Autonomic nervous system assessment in people with HIV: A cross-sectional study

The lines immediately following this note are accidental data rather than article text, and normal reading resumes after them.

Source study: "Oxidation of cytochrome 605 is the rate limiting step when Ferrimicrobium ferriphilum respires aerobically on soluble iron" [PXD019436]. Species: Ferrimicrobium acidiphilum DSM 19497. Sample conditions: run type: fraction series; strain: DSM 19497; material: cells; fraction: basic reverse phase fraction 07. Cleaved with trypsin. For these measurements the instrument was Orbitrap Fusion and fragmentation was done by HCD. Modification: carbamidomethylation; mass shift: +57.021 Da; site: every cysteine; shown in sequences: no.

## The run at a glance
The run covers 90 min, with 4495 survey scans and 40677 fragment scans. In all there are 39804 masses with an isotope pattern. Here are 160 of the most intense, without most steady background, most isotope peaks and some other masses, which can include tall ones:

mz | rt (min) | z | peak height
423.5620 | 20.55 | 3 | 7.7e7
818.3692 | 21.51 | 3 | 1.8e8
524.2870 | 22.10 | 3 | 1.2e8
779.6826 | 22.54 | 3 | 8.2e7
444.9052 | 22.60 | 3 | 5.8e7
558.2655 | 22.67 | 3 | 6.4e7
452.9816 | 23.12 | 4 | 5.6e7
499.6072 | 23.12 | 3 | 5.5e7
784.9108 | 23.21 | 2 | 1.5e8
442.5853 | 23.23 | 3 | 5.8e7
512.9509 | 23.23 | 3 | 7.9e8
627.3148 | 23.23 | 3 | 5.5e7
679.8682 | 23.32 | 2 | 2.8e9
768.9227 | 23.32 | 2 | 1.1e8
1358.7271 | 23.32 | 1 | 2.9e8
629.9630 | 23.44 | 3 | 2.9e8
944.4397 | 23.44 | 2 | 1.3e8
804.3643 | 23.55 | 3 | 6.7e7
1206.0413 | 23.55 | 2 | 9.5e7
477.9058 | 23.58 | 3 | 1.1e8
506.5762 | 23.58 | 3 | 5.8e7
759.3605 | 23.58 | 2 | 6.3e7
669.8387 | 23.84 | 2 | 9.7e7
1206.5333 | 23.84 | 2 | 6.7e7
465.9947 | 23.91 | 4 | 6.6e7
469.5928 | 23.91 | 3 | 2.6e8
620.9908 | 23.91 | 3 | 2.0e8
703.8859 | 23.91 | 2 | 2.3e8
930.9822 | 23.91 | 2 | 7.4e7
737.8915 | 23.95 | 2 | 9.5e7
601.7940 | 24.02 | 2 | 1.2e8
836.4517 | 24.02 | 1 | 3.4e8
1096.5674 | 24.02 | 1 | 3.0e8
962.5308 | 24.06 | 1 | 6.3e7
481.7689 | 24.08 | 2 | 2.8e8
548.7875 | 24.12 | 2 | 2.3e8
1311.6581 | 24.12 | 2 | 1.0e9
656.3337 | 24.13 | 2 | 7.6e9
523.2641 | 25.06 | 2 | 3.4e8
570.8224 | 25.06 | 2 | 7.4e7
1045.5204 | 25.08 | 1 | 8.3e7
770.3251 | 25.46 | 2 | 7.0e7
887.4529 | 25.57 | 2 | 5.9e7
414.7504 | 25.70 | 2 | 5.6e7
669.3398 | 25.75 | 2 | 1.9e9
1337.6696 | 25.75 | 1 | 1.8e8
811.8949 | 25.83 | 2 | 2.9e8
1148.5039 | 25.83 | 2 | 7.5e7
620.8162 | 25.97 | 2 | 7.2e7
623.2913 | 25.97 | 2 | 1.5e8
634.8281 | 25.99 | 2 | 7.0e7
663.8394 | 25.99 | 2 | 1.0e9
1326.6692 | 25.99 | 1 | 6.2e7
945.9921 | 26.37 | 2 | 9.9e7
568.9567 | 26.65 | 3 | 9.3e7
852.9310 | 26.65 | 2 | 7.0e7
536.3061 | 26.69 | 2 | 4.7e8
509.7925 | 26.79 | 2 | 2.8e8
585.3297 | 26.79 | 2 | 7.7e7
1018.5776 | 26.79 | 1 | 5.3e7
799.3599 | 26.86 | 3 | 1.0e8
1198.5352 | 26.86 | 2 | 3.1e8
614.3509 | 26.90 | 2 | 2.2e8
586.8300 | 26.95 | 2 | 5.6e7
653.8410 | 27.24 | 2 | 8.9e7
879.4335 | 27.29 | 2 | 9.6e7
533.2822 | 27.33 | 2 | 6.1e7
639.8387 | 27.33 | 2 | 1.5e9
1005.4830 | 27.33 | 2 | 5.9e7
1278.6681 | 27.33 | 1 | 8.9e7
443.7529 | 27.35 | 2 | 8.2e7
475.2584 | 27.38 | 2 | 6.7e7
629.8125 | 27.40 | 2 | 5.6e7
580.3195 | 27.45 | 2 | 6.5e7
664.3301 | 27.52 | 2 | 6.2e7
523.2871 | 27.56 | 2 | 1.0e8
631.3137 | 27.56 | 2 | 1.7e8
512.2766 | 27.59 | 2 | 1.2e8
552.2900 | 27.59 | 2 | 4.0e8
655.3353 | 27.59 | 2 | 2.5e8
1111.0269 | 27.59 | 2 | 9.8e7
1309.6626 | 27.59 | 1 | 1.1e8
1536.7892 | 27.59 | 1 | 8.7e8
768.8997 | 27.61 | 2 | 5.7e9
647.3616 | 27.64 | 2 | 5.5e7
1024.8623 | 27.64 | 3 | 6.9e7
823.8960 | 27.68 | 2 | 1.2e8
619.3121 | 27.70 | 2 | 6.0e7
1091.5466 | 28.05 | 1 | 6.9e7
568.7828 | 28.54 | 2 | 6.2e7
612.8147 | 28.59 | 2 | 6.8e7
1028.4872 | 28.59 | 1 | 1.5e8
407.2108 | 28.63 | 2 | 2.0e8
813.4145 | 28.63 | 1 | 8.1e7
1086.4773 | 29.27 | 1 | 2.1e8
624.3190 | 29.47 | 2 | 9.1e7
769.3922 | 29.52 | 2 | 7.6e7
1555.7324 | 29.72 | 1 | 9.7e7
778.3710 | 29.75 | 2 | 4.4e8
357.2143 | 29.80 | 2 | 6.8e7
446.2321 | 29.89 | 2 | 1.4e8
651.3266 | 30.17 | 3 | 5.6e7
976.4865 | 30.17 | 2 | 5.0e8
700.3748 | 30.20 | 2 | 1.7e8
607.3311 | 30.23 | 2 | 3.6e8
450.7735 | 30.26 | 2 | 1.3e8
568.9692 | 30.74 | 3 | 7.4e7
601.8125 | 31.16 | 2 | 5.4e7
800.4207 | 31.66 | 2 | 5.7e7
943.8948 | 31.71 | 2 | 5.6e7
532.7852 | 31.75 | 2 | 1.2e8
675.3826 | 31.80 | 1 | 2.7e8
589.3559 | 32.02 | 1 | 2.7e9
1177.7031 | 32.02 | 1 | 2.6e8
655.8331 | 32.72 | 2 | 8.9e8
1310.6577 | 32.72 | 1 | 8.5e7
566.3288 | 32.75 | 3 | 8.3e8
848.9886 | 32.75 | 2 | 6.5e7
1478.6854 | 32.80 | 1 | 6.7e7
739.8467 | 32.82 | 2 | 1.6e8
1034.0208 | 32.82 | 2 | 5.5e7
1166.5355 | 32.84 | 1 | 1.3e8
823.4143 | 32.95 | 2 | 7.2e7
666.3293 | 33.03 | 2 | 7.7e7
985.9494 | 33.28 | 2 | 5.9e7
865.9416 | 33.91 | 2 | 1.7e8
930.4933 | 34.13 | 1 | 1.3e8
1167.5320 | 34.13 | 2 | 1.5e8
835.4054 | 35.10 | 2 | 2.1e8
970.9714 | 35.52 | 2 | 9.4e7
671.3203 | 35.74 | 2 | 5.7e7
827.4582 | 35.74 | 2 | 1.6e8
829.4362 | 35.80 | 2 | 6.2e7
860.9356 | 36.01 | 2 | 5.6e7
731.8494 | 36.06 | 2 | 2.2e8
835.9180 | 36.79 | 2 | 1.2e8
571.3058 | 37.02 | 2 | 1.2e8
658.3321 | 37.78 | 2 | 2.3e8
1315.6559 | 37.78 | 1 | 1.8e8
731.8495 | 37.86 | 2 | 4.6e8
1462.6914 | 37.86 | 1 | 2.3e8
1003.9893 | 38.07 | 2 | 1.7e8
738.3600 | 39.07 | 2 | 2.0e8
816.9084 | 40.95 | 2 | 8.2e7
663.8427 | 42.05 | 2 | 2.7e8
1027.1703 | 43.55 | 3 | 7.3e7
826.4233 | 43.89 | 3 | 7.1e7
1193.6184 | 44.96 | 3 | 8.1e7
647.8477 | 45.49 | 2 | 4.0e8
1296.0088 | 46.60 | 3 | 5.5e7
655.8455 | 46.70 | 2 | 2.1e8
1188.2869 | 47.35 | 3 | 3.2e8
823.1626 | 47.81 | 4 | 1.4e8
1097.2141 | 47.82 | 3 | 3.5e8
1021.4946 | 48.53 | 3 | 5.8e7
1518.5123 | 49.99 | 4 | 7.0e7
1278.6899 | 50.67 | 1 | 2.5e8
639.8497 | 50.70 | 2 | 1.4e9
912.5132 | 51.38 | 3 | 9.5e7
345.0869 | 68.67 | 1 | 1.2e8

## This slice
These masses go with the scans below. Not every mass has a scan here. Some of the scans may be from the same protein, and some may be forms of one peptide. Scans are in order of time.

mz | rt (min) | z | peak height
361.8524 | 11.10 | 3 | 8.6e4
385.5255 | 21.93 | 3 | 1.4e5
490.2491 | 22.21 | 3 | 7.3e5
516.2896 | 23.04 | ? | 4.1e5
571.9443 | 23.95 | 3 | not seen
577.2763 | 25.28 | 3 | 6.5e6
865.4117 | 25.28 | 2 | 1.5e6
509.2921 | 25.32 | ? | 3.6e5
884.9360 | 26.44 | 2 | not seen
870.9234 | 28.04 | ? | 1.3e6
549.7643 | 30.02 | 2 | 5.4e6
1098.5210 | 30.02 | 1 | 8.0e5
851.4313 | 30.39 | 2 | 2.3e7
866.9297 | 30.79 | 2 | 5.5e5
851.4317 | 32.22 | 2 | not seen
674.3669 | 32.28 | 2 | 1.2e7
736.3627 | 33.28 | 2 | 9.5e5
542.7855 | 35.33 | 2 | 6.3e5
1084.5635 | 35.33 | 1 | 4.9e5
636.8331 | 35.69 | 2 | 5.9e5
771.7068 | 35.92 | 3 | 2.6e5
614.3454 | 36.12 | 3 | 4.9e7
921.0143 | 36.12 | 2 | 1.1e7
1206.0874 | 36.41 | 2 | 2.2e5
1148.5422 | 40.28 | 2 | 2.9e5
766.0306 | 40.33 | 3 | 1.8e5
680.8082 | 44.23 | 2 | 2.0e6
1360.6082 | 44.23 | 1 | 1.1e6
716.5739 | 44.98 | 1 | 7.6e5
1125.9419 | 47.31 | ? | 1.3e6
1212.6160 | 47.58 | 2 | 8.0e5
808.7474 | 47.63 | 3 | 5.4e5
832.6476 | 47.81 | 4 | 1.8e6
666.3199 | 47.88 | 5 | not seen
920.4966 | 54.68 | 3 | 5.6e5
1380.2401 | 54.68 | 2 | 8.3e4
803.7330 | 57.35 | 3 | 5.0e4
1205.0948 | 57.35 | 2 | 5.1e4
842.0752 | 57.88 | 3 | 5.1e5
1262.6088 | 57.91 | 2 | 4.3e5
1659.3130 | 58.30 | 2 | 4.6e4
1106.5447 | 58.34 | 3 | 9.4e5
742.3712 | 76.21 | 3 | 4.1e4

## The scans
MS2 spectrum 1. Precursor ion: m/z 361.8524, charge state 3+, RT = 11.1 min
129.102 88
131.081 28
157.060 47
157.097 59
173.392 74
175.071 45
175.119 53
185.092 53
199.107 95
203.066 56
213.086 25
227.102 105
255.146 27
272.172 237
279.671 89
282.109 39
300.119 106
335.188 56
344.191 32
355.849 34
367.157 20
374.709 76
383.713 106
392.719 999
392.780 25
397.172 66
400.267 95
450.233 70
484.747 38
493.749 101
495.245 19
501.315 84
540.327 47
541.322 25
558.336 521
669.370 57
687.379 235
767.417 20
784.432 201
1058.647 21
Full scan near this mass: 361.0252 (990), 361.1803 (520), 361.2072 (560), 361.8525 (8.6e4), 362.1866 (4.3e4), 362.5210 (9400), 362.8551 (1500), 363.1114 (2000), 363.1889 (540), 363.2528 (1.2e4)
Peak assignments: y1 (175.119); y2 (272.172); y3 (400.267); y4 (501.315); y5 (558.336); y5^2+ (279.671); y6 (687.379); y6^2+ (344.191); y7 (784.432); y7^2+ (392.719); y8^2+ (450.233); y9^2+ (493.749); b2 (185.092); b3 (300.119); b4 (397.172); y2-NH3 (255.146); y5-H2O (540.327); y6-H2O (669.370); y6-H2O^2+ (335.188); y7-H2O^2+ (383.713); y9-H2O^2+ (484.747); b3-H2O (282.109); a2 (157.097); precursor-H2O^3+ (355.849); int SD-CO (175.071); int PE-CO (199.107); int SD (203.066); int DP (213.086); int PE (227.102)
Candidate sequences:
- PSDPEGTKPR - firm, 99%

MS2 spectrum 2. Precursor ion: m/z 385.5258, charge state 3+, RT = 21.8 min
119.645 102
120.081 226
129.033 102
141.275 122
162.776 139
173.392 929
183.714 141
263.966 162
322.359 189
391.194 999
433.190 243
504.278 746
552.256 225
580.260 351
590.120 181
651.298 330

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Background: People diagnosed with HIV may exhibit orthostatic hypotension (OH) as a result of the infection and of secondary effects of medications. Such impairments are attributed to autonomic nervous system (ANS) deficits. The purpose of this study was to assess OH during a balance sensory condition test (SCT) and evaluate the role of the cardiac autonomic system, regarding blood pressure (BP) and heart rate (HR), during this balancing task. We hypothesized that BP and heart rate would rise with an increase in postural instability, thus revealing OH. Methods: Eight individuals diagnosed with HIV were recruited from a community health center in the area of San Juan, Puerto Rico. BP and HR were measured after 5 minutes of sitting, immediately after standing up and 1 minute after this, during the SCT. A t-test was used to assess the difference between BP in sitting, BP in standing, and BP while performing the SCT. HR was also evaluated the same way. Results: There was an increase of more than 10 mmHg in systolic BP (SBP) from sitting compared to standing while performing the SCT (p≤0.01). Likewise, HR and SBP standing versus standing during the SCT increased significantly (p≤0.01). Conclusion: The results of this study show that the ANS may be impaired in people with HIV. **This article was published with the assistance of the Texas Woman's University Libraries Open Access Fund.